Saturday, July 6, 2013

The Shtick That Sticks


Shtick. It's a fun word, a real mouthful, almost something you spit out instead of say.

Shtick is Yiddish for a show-business device, something done for dramatic or theatrical effect. Outside of the arc-lights, it is also defined as a 'characteristic attribute, talent or trait that is helpful in securing attention or recognition.'  It's this latter species of shtick that I'm interested in - part habit, part performance, part personality tic. 

There's plenty of literature out there on the complexity of social interactions, which describes how we use masks and facades to 'perform' our way through life. The jury's out on whether these performances are desirable and emotionally healthy, but in an imperfect world, they're certainly necessary. 

The social shtick is more than a facade or a mask. The shtick has a bit of an aw-shucks quality about it, although I'd assert it's anything but. It's not simply about maintaining a certain demeanour or selectively expressing certain parts of one's personality. It's about developing an entire act, consciously or otherwise, which draws attention to us in a very specific way and also casts the people around us in a certain light. Once we portray ourselves as the earnest ingénue / the dilettante/ the city-slicker/ the cynic / the pretend-jock/ the nice-guy, then our friends, colleagues or family members, perforce, also have to play along, whether they like the role they've been assigned or not. A shtick allows us to disarm, disengage and deflect while also dictating the terms of what should ideally be a collective performance. What good is a mask when it comes up against a routine?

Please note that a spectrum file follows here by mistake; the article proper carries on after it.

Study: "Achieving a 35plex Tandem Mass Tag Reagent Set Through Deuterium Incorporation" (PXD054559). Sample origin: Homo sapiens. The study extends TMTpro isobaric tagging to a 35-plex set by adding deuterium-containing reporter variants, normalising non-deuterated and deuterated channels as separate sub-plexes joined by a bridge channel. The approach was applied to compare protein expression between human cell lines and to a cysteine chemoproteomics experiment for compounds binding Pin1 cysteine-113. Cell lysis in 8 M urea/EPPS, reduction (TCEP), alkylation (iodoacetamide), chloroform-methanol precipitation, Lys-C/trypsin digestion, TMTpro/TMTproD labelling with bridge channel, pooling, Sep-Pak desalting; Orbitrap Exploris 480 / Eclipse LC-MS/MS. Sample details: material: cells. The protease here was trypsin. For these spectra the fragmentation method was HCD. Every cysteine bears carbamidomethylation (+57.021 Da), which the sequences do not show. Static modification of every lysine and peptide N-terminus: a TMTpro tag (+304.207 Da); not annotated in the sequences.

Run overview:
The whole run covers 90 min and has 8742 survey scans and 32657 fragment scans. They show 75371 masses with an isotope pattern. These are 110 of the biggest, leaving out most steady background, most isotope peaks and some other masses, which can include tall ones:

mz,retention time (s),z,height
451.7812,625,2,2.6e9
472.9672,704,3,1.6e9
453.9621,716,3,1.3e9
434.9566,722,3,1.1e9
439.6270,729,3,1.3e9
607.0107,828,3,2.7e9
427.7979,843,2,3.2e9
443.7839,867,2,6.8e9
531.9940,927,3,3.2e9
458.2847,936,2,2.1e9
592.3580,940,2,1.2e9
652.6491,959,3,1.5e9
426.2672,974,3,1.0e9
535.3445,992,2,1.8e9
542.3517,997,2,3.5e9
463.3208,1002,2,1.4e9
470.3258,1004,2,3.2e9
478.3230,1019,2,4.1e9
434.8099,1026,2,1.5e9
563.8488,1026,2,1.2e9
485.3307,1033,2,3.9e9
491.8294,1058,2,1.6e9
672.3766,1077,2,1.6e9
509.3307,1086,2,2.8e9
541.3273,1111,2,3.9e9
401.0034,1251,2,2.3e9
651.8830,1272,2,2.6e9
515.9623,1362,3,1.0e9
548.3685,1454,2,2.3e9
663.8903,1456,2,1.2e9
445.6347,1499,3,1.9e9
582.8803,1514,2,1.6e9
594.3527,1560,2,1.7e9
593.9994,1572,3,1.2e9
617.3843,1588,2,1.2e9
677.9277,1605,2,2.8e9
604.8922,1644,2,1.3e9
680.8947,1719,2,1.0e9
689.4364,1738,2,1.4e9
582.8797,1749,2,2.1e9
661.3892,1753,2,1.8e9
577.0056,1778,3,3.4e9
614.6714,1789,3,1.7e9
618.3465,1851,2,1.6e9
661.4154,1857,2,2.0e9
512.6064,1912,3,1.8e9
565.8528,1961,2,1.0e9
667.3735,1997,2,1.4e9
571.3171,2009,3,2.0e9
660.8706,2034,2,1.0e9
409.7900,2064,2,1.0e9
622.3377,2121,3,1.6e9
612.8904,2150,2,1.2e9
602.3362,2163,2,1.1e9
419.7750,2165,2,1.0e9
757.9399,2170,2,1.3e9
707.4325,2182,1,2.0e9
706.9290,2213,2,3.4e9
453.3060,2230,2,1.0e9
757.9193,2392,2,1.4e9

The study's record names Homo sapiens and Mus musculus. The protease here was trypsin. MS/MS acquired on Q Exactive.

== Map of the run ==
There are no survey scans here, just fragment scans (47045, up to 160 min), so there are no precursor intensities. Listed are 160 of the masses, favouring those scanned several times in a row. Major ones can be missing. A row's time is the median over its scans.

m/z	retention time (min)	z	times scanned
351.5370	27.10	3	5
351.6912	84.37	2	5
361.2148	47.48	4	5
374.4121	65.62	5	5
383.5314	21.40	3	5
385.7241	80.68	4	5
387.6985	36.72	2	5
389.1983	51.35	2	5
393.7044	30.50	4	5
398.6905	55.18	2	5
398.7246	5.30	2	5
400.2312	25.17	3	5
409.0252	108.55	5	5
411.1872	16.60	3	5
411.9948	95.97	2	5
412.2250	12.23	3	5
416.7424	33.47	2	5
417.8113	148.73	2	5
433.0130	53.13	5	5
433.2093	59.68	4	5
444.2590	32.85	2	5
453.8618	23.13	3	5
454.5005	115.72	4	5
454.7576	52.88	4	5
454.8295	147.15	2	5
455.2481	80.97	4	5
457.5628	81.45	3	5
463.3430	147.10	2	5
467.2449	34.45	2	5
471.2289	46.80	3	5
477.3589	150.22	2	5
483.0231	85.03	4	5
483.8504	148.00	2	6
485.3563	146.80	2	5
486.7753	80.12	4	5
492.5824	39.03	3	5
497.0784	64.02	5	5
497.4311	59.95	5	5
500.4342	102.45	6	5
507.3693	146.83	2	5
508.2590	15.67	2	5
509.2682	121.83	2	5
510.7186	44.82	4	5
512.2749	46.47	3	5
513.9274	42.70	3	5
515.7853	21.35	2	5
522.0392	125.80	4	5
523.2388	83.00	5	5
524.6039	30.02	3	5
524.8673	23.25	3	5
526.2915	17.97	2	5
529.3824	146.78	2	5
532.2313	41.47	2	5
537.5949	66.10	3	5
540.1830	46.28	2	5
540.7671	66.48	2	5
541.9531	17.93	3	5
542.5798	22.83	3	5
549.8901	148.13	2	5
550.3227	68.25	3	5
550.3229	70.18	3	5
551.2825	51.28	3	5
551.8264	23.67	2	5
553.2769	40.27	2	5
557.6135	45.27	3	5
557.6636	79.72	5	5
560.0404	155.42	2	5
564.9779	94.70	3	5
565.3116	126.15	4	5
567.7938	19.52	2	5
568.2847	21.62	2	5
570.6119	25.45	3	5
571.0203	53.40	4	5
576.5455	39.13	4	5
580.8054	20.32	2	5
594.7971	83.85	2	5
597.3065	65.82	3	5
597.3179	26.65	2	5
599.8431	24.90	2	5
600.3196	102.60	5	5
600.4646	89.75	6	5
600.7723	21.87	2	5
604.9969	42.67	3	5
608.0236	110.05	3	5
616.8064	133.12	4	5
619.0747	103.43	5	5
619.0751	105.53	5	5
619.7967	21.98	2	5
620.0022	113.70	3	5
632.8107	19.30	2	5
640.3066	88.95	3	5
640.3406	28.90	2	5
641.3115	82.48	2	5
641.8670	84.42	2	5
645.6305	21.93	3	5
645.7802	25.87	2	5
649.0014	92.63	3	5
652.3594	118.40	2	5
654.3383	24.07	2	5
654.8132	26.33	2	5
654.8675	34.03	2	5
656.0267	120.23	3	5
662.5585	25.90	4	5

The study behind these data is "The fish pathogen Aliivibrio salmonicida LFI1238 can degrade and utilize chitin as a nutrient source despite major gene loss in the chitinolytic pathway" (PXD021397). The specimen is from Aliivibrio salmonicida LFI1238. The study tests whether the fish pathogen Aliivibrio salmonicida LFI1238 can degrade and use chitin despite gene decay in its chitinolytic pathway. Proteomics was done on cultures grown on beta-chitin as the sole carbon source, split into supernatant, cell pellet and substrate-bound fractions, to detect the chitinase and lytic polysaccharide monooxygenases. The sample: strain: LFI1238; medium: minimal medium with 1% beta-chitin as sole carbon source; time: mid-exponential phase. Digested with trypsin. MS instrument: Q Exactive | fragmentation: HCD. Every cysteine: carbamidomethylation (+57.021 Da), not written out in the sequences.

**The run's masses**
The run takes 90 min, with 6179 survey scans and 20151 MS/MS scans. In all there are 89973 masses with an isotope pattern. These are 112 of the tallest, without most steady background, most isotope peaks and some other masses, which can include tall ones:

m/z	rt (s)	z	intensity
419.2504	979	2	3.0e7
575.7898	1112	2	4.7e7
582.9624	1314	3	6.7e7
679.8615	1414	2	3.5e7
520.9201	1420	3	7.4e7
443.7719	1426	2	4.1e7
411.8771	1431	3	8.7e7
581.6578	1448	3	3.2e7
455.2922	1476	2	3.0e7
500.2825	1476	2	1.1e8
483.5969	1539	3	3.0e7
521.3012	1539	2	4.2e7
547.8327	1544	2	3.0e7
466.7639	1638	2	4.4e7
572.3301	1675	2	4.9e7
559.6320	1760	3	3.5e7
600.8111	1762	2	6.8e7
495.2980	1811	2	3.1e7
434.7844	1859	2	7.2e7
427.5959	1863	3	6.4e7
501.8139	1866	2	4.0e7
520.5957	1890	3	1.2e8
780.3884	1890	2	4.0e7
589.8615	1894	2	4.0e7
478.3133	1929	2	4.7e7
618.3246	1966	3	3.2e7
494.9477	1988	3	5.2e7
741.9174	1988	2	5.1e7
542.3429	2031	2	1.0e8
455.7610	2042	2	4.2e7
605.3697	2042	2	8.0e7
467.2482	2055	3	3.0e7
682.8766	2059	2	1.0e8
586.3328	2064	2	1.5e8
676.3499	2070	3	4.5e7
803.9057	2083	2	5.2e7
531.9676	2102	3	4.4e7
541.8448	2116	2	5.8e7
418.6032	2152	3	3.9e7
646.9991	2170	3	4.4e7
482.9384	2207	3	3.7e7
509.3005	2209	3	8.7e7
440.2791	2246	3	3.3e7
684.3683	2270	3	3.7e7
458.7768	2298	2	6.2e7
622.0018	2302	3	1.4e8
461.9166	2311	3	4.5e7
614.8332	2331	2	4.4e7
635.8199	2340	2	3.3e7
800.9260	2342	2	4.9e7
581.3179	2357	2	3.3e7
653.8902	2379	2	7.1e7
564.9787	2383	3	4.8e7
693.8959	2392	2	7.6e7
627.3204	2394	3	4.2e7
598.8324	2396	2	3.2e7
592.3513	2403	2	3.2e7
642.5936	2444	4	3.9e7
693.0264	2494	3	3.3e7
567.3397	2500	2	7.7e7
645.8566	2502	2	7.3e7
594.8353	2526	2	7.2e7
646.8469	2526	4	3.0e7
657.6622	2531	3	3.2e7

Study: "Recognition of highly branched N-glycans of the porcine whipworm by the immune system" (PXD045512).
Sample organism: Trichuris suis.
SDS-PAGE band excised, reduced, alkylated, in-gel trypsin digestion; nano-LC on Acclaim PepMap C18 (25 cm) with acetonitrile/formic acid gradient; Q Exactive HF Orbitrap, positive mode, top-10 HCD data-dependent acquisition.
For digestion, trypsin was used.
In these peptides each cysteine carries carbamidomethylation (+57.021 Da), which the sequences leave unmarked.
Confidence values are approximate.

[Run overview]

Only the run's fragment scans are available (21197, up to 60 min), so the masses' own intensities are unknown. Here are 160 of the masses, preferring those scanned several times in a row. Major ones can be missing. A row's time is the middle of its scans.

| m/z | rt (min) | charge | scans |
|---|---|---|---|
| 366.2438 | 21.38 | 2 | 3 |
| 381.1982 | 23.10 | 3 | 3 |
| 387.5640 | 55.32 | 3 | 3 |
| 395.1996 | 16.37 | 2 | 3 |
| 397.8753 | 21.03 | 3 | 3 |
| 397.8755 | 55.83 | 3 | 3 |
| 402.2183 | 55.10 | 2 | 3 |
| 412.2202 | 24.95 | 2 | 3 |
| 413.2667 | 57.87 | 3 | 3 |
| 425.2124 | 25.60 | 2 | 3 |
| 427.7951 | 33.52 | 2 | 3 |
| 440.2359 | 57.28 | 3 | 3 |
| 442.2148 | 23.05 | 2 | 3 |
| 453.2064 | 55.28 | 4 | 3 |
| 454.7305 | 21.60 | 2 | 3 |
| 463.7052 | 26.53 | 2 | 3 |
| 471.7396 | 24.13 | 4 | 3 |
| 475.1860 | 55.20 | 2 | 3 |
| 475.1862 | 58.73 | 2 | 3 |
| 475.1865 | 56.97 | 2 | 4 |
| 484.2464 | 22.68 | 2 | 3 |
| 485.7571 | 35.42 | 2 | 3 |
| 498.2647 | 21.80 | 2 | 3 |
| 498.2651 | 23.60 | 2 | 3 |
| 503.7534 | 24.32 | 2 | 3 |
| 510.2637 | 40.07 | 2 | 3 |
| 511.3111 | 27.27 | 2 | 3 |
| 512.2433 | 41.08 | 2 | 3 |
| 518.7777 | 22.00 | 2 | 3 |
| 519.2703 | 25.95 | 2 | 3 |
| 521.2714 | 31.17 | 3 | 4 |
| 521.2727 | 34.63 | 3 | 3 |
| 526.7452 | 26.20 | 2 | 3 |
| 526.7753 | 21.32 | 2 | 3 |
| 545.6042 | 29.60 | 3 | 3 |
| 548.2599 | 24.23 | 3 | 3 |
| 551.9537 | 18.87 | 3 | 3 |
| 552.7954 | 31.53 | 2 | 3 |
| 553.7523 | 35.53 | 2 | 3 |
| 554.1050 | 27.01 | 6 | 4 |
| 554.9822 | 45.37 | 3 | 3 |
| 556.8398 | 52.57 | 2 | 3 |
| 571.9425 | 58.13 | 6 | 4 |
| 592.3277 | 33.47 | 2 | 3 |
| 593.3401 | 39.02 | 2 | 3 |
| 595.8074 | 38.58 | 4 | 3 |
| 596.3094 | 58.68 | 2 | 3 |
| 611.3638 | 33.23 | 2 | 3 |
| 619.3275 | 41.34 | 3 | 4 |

The shtick is at best endearing, at worst, manipulative and disingenuous. As performers, we might enjoy the routine but eventually grow weary of it. As observers, we are sometimes complicit in the development of the act. And sometimes we just watch, slightly confused about how a conversation took a particular turn, or how we ended up looking like the ___________ in the room. Either way, whether performer or audience, I'd beware of the shtick that sticks. Like any act, it can become worn with wear, threatening to evolve from routine, into habit, into constraint.

 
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